The Texas Court of Appeals held that a taxpayer’s refund claim sufficiently put the Comptroller on notice that the taxpayer claimed a manufacturing exemption. An electricity manufacturer filed a refund claim for sales taxes paid on various types of meters used in its business. The Comptroller denied the claim, and the taxpayer sought an administrative hearing. The administrative law judge concluded that the manufacturing exemption was not sufficiently raised within the deadline for the taxpayer to amend its statements of grounds. The taxpayer sought judicial review. The trial court: (1) rejected the Comptroller’s argument that the taxpayer had waived the opportunity to raise the manufacturing exemption claim; and (2) held that the manufacturing exemption applied to the taxpayer’s meters because they constituted “telemetry units related to step-down transformers.”

Texas law requires that a claim for refund “state fully and in detail” each reason or ground on which the claim is founded. The Comptroller contended that the taxpayer did not specifically assert that the legal basis of the refund claim was for telemetry units related to step-down transformers. Rather, the taxpayer cited to the relevant statute and mass quoted a list of numerous categories of exempted items, one of which was for telemetry units related to step-down transformers. Because the Comptroller did not know which specific category of exempt items was at issue, it claimed it could not determine the merits and validity of the refund claim.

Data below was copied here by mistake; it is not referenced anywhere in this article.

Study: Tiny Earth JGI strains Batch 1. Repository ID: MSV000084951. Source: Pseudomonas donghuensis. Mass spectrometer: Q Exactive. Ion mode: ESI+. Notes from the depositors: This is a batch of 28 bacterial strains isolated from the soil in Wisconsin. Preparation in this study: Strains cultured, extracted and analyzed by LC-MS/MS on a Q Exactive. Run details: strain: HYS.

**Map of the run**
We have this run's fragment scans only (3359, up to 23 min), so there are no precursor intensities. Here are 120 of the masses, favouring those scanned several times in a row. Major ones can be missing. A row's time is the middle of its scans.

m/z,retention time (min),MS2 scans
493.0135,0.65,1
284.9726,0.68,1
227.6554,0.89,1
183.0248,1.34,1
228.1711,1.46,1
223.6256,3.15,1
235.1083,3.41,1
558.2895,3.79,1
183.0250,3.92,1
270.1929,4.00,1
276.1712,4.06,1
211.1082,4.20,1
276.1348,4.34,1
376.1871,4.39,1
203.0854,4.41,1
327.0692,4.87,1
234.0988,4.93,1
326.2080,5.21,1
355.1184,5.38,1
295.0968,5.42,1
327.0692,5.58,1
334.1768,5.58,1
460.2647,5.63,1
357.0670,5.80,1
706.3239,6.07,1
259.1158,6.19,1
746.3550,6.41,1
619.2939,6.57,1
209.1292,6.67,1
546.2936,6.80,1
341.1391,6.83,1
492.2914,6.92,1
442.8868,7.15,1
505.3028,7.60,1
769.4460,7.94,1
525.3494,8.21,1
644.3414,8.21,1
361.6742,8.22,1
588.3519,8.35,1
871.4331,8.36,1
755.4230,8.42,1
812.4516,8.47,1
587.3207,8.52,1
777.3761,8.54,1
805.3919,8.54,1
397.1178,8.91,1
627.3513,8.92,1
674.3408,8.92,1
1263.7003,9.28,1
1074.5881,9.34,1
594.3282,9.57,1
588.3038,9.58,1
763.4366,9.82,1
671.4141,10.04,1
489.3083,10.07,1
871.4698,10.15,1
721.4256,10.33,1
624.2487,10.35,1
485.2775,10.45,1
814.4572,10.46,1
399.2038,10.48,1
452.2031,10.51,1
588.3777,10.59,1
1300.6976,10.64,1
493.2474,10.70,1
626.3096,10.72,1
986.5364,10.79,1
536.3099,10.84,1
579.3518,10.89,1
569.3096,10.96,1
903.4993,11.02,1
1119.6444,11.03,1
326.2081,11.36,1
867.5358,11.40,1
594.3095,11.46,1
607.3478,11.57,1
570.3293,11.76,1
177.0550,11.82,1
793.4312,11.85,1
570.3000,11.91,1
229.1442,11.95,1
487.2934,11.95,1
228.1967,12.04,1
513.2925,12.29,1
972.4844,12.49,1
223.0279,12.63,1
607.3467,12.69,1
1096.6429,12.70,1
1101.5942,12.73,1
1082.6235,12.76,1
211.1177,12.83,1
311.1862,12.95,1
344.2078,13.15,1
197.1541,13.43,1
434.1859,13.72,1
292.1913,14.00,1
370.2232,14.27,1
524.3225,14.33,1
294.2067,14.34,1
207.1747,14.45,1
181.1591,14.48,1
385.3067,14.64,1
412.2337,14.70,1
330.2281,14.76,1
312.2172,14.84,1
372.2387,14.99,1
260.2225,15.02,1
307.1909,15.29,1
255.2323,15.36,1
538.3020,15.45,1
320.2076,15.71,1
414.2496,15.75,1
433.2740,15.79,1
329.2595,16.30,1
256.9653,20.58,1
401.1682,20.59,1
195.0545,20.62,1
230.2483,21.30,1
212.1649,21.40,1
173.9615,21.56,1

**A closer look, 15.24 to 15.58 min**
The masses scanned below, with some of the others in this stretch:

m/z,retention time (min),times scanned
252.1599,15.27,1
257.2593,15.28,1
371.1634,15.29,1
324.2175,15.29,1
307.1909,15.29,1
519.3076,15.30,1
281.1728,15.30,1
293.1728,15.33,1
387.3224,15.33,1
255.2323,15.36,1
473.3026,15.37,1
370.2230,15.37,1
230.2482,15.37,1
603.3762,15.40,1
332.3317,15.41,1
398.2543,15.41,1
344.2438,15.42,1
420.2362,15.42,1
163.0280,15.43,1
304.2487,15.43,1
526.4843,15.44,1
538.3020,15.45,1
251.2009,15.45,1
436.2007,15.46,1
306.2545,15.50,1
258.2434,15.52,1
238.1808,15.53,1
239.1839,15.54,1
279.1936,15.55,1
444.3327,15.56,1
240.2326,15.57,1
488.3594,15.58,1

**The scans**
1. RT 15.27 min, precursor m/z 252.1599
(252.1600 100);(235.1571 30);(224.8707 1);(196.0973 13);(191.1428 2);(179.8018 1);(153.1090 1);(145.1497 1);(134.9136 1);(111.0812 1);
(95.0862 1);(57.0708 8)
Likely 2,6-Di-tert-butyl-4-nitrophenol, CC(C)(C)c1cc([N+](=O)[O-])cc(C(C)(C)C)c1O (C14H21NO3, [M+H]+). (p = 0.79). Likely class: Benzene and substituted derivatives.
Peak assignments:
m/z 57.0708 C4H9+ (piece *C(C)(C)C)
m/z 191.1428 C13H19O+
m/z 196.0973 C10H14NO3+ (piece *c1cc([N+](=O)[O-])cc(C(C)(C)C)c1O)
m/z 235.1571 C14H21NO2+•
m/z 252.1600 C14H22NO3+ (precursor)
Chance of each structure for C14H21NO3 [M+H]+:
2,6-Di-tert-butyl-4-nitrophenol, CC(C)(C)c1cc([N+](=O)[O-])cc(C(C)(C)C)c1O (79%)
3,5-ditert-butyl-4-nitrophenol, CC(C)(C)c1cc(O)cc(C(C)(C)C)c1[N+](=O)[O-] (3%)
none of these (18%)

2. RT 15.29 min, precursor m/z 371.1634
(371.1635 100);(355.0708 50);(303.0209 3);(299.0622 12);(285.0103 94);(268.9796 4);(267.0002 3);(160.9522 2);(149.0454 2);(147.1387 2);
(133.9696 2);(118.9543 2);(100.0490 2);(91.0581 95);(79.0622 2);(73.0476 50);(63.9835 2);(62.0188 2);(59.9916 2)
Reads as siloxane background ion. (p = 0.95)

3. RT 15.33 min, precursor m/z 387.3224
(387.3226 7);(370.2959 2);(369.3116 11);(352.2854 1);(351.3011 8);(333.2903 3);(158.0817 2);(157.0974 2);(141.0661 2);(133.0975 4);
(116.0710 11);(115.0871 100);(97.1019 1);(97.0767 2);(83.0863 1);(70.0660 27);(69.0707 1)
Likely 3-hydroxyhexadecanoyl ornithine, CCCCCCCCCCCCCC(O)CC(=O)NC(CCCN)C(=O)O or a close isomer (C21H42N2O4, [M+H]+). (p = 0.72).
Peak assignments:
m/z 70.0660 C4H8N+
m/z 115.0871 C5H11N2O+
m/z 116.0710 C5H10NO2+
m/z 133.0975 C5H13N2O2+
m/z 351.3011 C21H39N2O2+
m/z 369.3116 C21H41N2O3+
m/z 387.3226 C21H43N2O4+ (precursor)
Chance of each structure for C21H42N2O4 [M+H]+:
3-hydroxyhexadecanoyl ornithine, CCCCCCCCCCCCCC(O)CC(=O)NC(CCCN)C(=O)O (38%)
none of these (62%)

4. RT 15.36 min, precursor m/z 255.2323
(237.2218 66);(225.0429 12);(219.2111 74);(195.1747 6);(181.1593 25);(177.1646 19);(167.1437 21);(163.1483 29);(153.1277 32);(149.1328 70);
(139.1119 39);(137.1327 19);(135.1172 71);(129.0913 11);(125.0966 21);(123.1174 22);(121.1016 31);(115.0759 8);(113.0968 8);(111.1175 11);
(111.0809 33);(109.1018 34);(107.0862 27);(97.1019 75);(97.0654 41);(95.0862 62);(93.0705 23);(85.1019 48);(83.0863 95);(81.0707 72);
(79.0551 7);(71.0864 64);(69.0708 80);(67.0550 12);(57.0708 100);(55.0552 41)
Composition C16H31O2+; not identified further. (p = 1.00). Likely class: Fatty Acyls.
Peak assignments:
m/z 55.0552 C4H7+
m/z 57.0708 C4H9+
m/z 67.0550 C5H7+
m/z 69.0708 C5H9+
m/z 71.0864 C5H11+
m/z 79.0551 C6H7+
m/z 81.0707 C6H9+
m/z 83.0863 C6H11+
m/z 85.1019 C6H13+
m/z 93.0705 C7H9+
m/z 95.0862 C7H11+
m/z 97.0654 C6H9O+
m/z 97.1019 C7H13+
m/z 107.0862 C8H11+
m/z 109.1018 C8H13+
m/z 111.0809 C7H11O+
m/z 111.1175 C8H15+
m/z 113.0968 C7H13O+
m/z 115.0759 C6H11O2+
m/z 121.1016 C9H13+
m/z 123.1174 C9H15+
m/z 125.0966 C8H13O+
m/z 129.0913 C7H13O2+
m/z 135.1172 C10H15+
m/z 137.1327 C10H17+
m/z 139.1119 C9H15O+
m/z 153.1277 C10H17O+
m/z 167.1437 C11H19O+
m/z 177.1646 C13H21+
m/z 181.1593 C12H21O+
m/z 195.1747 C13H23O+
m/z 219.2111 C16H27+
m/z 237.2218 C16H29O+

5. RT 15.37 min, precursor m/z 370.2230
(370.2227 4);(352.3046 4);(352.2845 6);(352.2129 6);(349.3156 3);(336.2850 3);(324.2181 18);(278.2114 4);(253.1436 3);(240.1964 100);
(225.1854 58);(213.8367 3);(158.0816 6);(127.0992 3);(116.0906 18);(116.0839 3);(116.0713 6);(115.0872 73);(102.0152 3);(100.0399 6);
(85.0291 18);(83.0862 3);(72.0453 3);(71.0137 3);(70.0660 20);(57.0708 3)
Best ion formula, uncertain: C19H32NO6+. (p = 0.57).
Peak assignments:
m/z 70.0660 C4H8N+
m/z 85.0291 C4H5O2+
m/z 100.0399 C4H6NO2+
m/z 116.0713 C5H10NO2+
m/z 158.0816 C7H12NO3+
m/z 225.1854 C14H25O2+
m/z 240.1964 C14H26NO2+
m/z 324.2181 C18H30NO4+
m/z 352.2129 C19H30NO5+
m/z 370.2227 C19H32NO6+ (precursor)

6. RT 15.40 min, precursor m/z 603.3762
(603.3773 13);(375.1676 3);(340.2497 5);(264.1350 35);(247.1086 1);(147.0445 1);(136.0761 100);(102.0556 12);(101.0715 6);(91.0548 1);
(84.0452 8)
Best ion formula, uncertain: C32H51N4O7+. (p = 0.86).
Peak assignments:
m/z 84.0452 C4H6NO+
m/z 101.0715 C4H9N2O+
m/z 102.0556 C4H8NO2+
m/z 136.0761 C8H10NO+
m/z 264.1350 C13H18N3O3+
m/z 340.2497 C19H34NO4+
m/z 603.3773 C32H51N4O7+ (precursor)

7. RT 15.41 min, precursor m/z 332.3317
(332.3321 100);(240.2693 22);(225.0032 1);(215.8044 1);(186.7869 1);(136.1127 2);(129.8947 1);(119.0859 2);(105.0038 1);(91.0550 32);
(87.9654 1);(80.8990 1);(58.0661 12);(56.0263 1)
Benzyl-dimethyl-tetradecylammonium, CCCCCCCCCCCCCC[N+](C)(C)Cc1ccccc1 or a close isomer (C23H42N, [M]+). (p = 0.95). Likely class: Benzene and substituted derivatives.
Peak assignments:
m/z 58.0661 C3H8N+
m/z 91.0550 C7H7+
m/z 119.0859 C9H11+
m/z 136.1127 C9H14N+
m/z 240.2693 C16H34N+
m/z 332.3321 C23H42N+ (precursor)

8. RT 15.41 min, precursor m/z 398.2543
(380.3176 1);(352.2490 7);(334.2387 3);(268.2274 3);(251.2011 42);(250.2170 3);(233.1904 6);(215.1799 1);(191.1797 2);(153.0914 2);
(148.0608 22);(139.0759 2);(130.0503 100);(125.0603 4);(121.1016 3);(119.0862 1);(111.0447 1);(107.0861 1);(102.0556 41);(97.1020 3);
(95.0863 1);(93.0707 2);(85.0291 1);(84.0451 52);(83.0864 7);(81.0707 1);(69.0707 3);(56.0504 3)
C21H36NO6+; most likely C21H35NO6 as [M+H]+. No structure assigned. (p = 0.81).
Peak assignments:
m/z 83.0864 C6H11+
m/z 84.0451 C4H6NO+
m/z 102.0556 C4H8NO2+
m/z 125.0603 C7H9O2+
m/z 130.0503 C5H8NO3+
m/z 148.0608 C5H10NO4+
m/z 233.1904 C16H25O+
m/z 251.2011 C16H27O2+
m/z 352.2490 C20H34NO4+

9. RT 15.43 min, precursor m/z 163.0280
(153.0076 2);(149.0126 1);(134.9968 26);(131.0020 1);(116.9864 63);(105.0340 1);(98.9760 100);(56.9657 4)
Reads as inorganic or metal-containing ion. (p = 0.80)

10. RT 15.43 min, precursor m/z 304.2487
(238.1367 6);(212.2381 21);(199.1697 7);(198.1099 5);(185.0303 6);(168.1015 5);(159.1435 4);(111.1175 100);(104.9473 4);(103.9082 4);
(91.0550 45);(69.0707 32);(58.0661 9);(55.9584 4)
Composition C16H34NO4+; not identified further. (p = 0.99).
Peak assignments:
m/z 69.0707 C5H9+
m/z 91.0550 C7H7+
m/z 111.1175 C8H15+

Over two dissenting votes, the court of appeals rejected the Comptroller’s argument. The court found it to be sufficient that the taxpayer: (1) expressly referenced the manufacturing exemption and quoted the relevant statute in the statement of grounds; and (2) provided notice in the accompanying schedules, which referred to one of the relevant items as “mfg. equip. – 100% exempt” and referred to the applicable statute and rule.  Thus, the court concluded that the Comptroller was put on notice of the taxpayer’s manufacturing exemption claim.

The court also concluded that the manufacturing exemption applied to the taxpayer’s customer meters. These items were telemetry units related to step-down transformers – and thus not subject to sales tax – because the information collected and transmitted from the customer meters was used to analyze the step-down transformers’ performance, maintenance, and safety requirements.

Hegar v. El Paso Electric Co., No. 03-18-00790-CV (Tex. Ct. App. Mar. 5, 2021) (en banc).